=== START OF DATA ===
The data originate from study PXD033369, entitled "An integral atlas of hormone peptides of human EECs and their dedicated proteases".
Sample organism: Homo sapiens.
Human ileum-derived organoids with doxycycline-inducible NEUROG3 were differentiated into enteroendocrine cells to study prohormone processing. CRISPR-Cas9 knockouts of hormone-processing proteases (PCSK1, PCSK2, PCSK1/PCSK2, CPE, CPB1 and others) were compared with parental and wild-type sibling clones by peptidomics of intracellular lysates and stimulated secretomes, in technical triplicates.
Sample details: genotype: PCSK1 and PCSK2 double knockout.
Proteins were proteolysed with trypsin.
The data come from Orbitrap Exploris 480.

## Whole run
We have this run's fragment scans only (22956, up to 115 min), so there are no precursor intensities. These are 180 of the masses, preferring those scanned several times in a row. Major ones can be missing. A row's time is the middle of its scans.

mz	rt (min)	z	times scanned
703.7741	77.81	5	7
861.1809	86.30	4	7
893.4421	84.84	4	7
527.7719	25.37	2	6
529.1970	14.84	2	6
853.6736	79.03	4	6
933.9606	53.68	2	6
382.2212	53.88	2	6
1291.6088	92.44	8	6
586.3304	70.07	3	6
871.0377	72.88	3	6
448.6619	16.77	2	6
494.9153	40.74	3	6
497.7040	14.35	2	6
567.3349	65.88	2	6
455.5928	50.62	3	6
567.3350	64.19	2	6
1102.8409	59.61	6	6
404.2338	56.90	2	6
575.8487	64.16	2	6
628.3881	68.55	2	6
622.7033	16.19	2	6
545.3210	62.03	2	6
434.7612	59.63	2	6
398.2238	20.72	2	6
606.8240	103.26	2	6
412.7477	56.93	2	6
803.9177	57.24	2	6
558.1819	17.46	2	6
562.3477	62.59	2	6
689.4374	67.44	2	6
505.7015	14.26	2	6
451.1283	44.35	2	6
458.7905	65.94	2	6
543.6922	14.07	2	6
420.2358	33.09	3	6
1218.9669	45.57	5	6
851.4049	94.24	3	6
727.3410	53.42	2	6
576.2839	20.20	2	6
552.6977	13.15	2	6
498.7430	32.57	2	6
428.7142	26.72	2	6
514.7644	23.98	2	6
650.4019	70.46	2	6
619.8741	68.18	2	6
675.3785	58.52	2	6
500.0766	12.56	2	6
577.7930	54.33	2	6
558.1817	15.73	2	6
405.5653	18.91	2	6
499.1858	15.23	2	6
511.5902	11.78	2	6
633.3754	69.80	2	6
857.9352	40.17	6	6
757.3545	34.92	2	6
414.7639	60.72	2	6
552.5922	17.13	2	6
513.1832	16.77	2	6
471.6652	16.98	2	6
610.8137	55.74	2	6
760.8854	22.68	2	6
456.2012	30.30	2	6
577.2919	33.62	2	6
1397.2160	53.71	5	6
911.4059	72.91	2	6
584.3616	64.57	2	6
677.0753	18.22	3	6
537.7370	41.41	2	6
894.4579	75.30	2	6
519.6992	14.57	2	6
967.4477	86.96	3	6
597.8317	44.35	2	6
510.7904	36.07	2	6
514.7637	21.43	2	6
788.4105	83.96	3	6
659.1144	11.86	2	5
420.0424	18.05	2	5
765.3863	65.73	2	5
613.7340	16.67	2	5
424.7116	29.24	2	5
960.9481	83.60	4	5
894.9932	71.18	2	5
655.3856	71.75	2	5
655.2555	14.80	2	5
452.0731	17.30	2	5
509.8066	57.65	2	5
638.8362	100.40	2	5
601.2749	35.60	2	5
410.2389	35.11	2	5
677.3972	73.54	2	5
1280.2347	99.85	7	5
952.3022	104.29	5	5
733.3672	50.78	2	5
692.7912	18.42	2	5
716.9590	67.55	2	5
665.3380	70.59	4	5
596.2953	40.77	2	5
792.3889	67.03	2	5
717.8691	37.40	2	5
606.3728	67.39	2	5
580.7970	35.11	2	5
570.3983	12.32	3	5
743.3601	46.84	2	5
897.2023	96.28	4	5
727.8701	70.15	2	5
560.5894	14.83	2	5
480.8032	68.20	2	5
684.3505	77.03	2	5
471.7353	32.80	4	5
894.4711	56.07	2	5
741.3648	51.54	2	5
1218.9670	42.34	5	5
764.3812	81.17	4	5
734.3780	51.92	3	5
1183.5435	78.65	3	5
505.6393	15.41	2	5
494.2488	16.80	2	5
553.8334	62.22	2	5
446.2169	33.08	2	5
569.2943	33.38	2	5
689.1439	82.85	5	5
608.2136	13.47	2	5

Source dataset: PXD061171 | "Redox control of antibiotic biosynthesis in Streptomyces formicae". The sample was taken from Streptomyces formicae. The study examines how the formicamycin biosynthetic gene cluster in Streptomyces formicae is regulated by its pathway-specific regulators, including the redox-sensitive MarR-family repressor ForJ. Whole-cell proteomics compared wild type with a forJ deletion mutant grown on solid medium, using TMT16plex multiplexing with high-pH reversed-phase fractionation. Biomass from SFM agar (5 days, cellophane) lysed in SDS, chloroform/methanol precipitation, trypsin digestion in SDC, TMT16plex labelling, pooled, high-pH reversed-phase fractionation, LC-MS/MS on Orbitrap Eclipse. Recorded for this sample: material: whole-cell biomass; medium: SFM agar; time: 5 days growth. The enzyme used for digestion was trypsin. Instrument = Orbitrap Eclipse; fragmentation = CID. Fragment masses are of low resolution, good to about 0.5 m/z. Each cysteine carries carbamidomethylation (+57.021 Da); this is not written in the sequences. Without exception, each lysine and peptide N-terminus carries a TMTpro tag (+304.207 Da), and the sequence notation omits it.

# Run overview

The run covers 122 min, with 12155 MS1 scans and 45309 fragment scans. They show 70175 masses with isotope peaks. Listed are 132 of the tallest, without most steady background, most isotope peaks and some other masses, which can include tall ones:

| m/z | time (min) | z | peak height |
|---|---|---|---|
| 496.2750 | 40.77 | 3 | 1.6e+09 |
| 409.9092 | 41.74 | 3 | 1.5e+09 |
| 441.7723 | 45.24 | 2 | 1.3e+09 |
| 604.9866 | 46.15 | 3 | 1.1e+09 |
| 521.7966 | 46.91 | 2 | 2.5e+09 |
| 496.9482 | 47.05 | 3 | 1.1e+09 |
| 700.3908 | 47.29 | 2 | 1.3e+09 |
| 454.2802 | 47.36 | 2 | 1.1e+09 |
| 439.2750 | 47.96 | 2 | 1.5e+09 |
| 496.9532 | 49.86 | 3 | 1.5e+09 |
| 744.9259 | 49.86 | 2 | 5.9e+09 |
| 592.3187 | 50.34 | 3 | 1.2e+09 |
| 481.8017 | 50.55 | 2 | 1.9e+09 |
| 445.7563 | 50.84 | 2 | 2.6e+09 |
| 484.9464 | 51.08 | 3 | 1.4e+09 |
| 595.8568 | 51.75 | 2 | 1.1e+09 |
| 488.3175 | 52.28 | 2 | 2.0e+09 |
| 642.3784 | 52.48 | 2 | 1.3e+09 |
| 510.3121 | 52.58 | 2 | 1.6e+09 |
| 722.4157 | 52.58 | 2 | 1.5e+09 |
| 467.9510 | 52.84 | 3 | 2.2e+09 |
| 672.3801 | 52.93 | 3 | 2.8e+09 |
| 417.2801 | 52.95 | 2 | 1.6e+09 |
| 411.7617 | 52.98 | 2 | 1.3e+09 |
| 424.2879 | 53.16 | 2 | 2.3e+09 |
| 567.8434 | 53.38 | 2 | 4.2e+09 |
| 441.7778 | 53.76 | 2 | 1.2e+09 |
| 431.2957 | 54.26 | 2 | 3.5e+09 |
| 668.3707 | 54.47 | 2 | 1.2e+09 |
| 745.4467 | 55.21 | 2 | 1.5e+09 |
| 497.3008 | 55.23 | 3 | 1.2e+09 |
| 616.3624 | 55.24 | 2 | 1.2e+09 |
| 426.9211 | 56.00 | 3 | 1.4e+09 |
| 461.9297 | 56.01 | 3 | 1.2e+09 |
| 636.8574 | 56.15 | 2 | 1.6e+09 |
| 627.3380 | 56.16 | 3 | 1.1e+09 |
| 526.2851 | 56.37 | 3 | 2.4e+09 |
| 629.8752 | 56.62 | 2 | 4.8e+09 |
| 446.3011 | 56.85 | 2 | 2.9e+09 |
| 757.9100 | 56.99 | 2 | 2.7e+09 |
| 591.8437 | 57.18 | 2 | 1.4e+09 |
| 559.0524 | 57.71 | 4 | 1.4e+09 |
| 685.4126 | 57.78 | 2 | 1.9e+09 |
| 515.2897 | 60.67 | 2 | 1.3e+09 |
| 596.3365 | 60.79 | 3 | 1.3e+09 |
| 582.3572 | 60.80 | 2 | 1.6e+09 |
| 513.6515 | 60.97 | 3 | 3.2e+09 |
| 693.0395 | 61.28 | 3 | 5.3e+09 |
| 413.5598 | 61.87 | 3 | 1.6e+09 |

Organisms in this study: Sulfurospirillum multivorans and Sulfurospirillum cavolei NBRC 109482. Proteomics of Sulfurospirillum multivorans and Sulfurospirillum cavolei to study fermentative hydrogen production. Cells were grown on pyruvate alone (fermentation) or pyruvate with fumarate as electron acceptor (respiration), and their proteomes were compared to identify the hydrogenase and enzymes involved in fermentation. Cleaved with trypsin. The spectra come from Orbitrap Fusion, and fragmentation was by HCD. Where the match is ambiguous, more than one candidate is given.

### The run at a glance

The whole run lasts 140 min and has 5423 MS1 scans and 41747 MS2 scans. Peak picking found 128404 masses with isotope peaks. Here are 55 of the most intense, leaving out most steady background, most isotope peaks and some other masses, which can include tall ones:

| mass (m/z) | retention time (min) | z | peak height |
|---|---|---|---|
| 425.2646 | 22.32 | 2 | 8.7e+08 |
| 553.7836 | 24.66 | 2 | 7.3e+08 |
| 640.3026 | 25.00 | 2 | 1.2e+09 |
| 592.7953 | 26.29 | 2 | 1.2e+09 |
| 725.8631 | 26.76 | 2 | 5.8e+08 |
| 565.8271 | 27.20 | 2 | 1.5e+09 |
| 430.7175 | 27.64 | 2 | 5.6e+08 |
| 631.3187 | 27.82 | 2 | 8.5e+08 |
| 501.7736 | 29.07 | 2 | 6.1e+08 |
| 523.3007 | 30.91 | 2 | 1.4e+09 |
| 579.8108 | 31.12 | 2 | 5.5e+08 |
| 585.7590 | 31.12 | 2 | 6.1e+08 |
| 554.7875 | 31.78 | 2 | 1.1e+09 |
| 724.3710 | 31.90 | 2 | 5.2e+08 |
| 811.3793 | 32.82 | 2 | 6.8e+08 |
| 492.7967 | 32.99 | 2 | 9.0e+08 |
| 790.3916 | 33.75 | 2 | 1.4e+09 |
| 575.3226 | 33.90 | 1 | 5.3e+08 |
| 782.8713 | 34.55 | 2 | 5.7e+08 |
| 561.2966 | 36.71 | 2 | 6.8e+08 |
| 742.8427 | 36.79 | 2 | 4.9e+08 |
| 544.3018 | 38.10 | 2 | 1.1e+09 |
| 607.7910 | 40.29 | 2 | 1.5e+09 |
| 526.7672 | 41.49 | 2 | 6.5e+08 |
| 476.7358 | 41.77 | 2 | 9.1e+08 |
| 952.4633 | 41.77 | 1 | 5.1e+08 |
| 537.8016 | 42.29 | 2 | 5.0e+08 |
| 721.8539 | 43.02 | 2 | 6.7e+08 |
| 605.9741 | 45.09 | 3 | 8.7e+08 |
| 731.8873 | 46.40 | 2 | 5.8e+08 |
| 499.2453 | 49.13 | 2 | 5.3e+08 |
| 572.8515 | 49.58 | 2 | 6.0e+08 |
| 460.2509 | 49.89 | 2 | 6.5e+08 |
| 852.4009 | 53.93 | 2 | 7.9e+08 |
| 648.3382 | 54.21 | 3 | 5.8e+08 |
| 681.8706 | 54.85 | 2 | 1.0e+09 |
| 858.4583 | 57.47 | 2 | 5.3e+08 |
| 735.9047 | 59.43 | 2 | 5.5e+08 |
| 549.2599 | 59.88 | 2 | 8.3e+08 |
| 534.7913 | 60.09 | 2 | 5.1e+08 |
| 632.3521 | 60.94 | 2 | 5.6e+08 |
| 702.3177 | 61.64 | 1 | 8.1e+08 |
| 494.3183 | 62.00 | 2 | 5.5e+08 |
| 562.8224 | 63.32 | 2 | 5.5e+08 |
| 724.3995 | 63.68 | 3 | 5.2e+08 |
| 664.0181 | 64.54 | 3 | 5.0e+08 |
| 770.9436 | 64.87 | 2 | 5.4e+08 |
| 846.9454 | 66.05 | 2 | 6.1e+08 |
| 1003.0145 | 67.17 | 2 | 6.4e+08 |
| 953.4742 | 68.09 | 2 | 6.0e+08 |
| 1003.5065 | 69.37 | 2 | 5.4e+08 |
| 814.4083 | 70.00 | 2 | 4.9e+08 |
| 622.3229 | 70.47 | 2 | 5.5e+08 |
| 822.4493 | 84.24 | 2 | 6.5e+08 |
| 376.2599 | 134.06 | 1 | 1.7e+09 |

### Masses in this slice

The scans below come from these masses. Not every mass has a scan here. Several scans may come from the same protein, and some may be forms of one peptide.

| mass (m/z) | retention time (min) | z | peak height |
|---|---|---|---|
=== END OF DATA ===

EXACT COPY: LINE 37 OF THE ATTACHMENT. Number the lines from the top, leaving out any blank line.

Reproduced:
803.9177	57.24	2	6